The Revolution starts here

Part 1: Revolution in the air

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We are entering what is traditionally known as the Christmas Season and many Christians will be marking the start of Advent on Sunday. Advent comes from a Latin word meaning “coming”, and reflects the expectation which is felt at the coming of Christmas, the historical coming of Jesus, and the historical return of Jesus at the end of the age. For Christians, however, Christmas is something that can be celebrated every day, because it had an impact on life and history that still continues.

When most people think of Christmas, it is Santa Claus, carols, gifts, food and drink, and a few days off work. Society thinks of it as a time to emphasise peace on Earth and the Brotherhood of Man, and so on. But that is really far from the central importance of that first Christmas for the human race and the world in general. That first Christmas initiated a Revolution that changed the world, politically, socially, and culturally, as well as creating an entirely new kind of person. The world, quite simply, was never the same again.

Much of what is generally known about the first Christmas comes from the first book written by the physician and historian, Luke, a Greek, possibly from Antioch, who undertook to write an accurate history of the beginnings of the Christian era. He interviewed those who had known and travelled with Jesus during his life in Judea and Galilee, and he spent years with the early disciples, especially Paul. During Paul’s years in prison in Caesarea, and then in Rome itself, Luke had the opportunity of gathering information, eye-witness reports, and written records, producing his two-volume history known as the gospel of Luke and the Acts of the Apostles.

His writing was addressed to Theophilus, a new Christian, perhaps, but was clearly designed to be read by others too. He introduces his first book with a statement of his methods and intent: “Many have undertaken to draw up an account of the things that have been fulfilled among us, just as they were handed down to us by those who from the first were eyewitnesses and servants of the word. With this in mind, since I myself have carefully investigated everything from the beginning, I too decided to write an orderly account for you, most excellent Theophilus, so that you may know the certainty of the things you have been taught.”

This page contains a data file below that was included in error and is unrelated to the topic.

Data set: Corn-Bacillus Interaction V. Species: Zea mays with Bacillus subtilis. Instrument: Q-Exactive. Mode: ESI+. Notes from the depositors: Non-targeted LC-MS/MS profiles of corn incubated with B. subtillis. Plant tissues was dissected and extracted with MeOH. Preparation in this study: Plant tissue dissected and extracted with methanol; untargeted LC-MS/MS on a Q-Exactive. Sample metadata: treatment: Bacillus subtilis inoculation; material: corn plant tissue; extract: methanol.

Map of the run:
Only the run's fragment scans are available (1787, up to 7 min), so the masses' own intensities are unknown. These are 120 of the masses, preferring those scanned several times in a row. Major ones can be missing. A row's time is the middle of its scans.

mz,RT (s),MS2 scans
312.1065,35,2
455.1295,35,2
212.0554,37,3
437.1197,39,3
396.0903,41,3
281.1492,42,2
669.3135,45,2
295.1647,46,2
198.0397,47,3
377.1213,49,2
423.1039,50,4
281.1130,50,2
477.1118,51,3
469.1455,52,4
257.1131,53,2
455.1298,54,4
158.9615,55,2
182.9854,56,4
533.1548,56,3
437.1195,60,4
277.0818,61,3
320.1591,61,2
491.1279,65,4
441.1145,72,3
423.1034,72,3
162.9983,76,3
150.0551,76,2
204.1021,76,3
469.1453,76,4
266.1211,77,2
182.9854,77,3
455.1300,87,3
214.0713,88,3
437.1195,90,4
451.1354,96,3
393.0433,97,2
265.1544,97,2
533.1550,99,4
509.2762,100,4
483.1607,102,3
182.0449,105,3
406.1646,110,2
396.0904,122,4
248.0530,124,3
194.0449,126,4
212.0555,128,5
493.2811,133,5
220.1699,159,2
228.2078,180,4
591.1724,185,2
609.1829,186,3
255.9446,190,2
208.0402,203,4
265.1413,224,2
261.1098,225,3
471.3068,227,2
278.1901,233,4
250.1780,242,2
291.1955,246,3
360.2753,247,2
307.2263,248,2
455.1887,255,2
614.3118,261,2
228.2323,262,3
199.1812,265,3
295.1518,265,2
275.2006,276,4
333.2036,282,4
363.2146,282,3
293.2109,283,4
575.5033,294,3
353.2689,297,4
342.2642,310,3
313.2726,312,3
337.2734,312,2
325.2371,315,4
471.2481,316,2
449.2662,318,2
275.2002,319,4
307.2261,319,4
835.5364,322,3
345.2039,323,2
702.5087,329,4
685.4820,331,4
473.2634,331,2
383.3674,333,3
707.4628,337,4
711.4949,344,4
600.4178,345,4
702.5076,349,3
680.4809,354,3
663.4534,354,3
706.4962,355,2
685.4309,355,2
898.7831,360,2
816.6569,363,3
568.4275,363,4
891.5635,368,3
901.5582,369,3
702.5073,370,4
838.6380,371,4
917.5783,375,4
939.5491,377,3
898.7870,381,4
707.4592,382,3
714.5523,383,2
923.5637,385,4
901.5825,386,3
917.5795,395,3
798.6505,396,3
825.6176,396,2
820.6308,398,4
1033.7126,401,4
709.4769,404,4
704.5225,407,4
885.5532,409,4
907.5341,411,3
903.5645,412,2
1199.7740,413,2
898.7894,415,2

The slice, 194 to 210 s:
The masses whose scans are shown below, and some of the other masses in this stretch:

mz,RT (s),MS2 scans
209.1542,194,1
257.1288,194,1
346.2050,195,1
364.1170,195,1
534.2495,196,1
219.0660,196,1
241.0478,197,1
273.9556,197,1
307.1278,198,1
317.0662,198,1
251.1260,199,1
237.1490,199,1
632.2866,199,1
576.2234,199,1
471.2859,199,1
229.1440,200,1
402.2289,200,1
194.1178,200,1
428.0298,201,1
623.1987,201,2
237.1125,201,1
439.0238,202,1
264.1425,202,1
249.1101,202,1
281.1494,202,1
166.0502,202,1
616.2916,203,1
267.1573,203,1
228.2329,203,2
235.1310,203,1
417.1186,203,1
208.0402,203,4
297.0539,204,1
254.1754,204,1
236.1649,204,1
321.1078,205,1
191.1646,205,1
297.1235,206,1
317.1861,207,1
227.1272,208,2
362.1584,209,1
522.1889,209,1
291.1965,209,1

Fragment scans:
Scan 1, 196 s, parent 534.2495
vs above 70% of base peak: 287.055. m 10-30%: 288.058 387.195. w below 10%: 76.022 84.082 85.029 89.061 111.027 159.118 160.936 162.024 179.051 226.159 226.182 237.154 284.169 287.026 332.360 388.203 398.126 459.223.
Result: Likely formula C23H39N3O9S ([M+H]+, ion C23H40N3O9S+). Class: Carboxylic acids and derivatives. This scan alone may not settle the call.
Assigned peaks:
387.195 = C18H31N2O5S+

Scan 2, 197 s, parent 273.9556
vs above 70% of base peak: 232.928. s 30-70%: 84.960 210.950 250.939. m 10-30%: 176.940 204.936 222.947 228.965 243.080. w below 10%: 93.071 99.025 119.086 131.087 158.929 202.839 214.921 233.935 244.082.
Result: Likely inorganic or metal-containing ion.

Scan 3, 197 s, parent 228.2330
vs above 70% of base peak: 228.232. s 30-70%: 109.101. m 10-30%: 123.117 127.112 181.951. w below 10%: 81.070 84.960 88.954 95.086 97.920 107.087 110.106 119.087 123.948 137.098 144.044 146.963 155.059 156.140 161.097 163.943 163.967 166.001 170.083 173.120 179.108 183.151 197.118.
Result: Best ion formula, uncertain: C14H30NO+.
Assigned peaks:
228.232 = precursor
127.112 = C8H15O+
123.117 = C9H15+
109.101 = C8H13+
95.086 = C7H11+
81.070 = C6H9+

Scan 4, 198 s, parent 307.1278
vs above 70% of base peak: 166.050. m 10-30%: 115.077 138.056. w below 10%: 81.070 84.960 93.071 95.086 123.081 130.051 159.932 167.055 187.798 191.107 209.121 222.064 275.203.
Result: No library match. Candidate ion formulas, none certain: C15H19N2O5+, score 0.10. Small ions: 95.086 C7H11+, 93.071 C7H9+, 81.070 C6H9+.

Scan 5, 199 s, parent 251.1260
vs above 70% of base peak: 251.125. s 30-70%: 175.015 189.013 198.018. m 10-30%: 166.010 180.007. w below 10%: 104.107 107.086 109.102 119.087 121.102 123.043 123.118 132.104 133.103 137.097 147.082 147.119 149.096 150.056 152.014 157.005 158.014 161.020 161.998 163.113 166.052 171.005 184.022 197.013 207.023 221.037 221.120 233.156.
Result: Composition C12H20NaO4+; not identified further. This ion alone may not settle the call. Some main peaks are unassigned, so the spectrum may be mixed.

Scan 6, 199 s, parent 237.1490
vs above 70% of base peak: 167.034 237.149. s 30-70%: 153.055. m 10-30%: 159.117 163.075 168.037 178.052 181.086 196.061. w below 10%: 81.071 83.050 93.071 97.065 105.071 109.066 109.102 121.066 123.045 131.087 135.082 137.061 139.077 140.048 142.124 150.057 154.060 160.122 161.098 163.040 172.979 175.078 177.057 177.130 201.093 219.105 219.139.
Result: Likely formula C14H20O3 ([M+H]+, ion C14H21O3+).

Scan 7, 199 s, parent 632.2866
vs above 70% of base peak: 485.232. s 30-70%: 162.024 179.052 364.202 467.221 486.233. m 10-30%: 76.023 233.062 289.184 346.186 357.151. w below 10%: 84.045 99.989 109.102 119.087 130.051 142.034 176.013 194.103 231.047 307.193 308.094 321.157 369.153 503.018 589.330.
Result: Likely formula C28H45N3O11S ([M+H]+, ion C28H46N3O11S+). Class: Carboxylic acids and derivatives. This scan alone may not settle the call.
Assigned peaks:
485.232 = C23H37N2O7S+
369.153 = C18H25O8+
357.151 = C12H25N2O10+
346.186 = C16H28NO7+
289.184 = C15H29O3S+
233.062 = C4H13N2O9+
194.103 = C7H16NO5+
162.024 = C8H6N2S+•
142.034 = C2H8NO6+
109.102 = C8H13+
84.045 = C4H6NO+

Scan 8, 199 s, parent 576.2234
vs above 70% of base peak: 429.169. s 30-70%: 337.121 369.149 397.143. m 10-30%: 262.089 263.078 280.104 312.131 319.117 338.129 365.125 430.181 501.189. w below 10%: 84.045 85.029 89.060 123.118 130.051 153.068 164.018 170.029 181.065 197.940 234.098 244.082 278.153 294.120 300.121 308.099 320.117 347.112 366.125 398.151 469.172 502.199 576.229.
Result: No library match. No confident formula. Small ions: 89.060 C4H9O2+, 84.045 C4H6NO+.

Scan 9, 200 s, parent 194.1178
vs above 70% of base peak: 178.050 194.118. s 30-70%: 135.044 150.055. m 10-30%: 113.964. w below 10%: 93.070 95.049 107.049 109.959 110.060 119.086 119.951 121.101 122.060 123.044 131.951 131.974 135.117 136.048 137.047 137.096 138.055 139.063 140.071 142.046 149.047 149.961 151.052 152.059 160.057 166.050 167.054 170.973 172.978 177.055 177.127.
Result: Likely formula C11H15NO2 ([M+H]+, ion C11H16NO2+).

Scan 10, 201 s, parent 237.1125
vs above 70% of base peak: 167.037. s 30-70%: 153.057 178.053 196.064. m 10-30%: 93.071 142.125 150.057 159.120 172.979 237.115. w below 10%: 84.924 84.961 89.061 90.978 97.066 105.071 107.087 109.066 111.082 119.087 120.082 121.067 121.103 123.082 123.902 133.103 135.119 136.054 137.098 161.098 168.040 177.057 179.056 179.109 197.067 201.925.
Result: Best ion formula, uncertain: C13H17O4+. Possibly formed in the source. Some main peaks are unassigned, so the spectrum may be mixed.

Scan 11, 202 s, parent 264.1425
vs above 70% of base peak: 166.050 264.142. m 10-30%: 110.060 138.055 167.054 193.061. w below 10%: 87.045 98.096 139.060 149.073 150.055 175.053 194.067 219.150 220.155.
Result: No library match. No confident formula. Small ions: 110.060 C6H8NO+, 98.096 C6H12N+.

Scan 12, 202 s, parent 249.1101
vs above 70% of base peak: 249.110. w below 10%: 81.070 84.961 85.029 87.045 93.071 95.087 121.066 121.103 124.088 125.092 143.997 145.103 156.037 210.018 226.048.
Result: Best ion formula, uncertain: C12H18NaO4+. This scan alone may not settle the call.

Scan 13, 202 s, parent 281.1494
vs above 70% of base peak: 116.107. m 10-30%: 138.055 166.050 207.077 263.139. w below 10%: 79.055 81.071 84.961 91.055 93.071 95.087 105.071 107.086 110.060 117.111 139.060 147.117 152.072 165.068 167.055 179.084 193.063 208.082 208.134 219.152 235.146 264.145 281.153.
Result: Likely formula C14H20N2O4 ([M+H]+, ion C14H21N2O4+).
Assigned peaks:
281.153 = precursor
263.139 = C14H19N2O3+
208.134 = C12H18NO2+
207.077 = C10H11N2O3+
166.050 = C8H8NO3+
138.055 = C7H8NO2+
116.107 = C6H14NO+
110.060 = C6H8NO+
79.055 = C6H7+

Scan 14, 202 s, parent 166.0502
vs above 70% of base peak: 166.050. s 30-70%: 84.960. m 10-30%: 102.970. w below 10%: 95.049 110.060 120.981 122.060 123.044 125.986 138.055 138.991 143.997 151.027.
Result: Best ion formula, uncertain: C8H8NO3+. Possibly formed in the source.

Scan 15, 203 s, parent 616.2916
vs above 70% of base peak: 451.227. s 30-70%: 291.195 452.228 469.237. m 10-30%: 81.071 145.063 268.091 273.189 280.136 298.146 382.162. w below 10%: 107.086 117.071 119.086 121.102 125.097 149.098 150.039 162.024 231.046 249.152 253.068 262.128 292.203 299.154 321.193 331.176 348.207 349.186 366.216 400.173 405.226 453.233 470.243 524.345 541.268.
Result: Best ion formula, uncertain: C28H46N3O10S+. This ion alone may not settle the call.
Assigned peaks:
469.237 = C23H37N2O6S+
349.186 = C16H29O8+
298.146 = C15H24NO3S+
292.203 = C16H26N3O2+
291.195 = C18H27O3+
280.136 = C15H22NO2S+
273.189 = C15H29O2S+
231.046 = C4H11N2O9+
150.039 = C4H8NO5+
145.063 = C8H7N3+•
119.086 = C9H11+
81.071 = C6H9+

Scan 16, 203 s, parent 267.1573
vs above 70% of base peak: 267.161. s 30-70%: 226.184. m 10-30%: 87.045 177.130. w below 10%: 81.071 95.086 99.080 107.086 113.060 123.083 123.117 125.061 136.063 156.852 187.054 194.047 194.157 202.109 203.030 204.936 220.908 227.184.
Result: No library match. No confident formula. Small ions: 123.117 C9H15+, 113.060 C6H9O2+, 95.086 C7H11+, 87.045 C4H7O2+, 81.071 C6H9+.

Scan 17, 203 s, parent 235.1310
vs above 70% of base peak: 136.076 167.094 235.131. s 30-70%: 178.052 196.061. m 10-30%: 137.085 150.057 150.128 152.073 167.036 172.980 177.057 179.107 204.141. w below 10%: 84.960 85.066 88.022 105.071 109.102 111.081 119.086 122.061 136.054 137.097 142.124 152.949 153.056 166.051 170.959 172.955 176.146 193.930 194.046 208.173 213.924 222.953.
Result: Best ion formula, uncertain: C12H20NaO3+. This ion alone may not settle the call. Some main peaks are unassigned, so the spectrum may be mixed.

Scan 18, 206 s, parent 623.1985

As a good historian, he provides context for the events he wants to write about, especially the political and social world in which these events took place. Because the first Christmas was not something that happened in isolation from the world around it. It was an integral part of world history, because of which that world would be changed, as Yeats wrote of another event: “changed utterly; a terrible beauty is born”.

One of the most obvious effects of this first Christmas is that we now have a common method of measuring years, a simple method that allows us to date things in relation to each other. When Luke began writing about the ministry of John the Baptist, he had to give six different reference points: who was reigning where, and how long they had been ruling. By cross-referencing these points, it was possible to know when John had first appeared on the scene. Today, we count the years from the time of that first Christmas: AD, Anno Domini, the Year of the Lord. Before that event is BC, Before Christ. In a secular world, where reference to Jesus is not deemed acceptable, the terms have changed for many to “BCE” and “CE”, Before the Common Era and Common Era. However, such is the impact of that first Christmas, even the Common Era dates from the birth of Jesus. That was a revolutionary event in the history of the world. Of course, when the AD and BC system was first introduced in AD 525, it was not terribly accurate, and it is now understood that Jesus was born in 4 BC. I find that rather funny.

But, in addition to giving a chronological measuring method, the first Christmas was revolutionary in so many other ways. It was a shock to the religious ideas of the time, a complete reversal of expectations and assumptions of those who were most eager to see it happen, and it brought about a revolution in society, in the role of women, and in society’s attitude to status, wealth, power and life itself, which has shaped society ever since, even where Christianity is most rejected and denied.

Because, once again on our day, the revolution begun at Christmas in 4 BC continues to contradict the attitudes and assumptions of many of those who are most closely associated with Jesus and the meaning of his birth. The revolution which started in 4 BC continues to have its effects and to be opposed by those who claim to believe in it.

Next time: A Revolution in expectations: women and the poor.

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